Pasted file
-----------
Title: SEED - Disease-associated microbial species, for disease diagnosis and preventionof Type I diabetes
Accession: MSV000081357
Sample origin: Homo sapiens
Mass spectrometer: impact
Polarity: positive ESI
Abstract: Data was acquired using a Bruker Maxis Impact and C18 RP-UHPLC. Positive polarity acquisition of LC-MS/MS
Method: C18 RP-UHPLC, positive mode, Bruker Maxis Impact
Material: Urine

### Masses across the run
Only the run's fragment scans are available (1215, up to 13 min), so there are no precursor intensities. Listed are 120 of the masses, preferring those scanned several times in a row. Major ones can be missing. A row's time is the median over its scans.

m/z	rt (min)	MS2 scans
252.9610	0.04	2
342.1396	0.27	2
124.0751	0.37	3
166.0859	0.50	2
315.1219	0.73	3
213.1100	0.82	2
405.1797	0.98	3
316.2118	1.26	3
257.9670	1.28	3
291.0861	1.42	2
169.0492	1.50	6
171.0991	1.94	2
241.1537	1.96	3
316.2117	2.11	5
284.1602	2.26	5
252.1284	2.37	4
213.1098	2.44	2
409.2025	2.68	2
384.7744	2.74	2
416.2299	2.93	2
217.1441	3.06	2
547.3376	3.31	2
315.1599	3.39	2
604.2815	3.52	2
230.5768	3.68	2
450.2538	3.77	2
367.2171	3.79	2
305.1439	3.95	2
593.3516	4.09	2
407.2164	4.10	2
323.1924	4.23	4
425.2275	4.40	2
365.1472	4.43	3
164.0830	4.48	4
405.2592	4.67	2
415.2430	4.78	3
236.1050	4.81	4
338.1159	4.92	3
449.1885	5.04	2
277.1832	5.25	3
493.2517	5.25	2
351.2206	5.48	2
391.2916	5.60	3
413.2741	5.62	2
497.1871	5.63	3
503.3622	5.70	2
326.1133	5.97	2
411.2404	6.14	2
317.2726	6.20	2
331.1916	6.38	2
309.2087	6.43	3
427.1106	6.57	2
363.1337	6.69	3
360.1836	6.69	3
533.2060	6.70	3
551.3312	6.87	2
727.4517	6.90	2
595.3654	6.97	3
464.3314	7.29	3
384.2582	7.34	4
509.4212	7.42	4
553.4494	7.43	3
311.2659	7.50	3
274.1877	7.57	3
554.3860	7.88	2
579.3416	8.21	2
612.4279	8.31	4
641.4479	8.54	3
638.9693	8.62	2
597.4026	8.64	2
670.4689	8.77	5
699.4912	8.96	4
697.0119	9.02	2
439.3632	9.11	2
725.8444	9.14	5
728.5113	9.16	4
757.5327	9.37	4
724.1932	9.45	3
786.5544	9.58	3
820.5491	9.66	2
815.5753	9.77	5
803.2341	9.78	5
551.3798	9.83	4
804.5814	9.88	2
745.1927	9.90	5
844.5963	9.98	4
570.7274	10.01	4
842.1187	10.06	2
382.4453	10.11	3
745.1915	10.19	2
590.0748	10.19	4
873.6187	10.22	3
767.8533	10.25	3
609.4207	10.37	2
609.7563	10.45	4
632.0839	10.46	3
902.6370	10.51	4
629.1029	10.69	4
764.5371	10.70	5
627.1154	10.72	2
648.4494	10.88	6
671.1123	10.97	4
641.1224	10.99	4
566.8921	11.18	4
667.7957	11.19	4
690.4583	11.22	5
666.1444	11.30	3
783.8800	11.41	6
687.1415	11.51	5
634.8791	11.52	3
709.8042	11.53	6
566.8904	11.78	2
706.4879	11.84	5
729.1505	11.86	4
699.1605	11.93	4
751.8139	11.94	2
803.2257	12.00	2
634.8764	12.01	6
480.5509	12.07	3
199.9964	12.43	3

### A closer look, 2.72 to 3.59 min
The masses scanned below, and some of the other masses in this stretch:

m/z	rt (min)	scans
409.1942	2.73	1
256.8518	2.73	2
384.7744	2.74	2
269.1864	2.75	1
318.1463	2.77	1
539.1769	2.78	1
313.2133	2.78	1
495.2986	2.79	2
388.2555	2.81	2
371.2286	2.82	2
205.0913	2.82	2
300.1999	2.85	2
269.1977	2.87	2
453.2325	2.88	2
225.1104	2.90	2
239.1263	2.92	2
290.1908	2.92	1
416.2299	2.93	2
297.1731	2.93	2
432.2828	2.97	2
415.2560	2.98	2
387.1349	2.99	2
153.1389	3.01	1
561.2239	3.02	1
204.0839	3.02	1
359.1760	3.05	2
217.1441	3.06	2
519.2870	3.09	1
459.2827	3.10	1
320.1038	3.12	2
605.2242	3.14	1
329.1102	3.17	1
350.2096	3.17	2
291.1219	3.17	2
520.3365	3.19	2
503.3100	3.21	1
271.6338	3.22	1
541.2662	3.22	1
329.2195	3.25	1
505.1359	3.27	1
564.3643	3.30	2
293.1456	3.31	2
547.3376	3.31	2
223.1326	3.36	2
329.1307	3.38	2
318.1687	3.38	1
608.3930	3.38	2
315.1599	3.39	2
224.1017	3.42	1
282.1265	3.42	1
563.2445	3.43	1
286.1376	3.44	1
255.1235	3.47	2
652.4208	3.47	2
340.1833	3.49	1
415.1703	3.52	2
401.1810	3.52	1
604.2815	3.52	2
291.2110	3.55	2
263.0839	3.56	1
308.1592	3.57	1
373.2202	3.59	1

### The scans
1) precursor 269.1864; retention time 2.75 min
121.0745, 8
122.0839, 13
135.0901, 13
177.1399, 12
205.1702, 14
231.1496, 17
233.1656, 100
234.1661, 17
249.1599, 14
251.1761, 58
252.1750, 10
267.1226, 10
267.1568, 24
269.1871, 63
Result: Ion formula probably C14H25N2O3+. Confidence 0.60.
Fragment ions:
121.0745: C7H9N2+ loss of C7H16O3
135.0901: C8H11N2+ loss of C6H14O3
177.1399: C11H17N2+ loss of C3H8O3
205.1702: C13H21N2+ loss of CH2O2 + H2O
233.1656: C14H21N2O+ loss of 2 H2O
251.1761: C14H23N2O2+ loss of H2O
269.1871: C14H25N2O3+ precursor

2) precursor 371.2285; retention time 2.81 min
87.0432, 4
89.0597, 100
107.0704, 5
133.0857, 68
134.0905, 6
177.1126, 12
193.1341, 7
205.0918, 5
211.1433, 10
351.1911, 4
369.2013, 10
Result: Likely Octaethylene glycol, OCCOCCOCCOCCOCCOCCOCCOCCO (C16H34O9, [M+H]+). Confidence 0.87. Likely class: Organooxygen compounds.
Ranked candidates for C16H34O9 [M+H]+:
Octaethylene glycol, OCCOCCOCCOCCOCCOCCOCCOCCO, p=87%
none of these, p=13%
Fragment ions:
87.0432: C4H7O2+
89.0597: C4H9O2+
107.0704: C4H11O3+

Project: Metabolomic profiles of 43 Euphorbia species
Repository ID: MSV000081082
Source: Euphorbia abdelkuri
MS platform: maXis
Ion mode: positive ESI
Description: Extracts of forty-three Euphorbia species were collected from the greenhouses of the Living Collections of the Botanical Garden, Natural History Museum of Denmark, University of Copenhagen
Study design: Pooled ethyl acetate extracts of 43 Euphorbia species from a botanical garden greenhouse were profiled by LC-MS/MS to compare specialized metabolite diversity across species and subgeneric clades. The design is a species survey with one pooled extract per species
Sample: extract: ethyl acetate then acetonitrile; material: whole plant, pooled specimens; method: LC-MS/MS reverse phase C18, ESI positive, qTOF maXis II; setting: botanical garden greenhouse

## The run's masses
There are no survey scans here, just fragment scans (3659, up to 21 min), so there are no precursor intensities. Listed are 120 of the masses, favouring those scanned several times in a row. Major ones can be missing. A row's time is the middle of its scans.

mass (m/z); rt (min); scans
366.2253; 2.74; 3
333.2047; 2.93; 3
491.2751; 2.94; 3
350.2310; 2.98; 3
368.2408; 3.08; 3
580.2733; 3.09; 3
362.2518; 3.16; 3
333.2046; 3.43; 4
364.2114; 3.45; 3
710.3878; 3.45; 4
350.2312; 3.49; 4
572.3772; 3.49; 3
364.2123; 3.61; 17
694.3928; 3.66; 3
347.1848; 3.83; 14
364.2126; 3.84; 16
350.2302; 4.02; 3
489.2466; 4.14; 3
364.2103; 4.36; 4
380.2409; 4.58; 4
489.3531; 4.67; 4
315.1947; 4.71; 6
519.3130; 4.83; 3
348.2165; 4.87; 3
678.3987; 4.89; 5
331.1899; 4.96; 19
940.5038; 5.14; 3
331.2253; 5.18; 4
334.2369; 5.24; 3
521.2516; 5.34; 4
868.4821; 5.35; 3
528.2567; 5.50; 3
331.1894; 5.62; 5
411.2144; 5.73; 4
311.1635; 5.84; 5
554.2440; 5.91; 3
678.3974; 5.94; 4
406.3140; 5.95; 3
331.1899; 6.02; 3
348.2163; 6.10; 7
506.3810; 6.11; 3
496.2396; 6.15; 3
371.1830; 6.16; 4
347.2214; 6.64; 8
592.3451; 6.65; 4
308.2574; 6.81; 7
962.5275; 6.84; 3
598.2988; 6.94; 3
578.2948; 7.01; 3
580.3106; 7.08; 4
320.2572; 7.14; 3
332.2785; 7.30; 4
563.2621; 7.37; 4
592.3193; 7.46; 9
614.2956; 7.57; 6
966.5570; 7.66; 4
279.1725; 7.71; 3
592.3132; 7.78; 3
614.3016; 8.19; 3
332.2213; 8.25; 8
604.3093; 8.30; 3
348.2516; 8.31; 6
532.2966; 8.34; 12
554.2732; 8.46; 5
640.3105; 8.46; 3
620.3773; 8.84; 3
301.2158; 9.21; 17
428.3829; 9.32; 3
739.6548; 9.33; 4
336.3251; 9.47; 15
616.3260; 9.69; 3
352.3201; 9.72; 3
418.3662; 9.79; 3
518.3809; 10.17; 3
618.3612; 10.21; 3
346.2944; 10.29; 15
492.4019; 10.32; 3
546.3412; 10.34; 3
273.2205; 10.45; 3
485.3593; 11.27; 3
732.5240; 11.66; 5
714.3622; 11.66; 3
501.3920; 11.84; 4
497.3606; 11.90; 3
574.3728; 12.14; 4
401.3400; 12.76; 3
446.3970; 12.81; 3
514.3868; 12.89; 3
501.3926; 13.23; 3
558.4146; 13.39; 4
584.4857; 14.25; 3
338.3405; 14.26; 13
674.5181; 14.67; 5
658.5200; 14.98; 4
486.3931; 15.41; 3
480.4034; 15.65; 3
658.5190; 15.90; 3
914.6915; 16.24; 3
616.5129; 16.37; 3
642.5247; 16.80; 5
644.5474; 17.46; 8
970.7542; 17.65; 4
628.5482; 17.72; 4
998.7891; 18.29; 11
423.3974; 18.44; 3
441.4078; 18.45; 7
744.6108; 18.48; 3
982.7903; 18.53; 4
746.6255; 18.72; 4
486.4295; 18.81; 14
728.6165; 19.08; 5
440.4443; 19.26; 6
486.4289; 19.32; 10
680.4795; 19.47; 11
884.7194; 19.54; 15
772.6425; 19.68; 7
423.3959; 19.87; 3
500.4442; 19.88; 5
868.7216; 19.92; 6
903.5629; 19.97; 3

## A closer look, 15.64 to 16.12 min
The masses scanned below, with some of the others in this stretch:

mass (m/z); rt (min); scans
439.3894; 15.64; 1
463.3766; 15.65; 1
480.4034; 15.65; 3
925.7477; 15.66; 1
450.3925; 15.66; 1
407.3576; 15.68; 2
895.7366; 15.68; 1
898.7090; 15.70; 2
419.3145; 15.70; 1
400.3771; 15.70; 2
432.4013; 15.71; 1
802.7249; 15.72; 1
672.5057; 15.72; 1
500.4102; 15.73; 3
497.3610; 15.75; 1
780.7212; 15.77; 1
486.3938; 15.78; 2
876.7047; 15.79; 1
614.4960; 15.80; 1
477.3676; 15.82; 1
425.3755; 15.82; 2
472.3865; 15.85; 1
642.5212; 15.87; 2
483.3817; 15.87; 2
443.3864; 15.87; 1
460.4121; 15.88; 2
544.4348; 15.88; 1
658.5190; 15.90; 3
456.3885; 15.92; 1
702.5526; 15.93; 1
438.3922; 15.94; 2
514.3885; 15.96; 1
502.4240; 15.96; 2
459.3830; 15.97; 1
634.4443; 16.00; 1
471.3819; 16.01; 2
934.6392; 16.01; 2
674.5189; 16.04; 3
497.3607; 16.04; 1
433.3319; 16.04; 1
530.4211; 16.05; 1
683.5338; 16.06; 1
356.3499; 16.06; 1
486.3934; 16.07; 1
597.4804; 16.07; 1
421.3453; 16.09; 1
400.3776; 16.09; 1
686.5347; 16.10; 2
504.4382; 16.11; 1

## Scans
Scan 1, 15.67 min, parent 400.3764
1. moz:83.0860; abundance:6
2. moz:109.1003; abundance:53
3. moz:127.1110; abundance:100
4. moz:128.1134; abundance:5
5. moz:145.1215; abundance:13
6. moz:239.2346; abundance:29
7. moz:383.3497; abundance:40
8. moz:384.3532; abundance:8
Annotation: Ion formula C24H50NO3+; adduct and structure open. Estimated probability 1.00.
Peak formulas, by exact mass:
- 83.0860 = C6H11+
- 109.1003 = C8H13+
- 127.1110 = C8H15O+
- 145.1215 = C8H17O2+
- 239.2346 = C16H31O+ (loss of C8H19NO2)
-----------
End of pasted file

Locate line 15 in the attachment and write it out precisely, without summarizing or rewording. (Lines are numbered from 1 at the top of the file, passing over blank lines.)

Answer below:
166.0859	0.50	2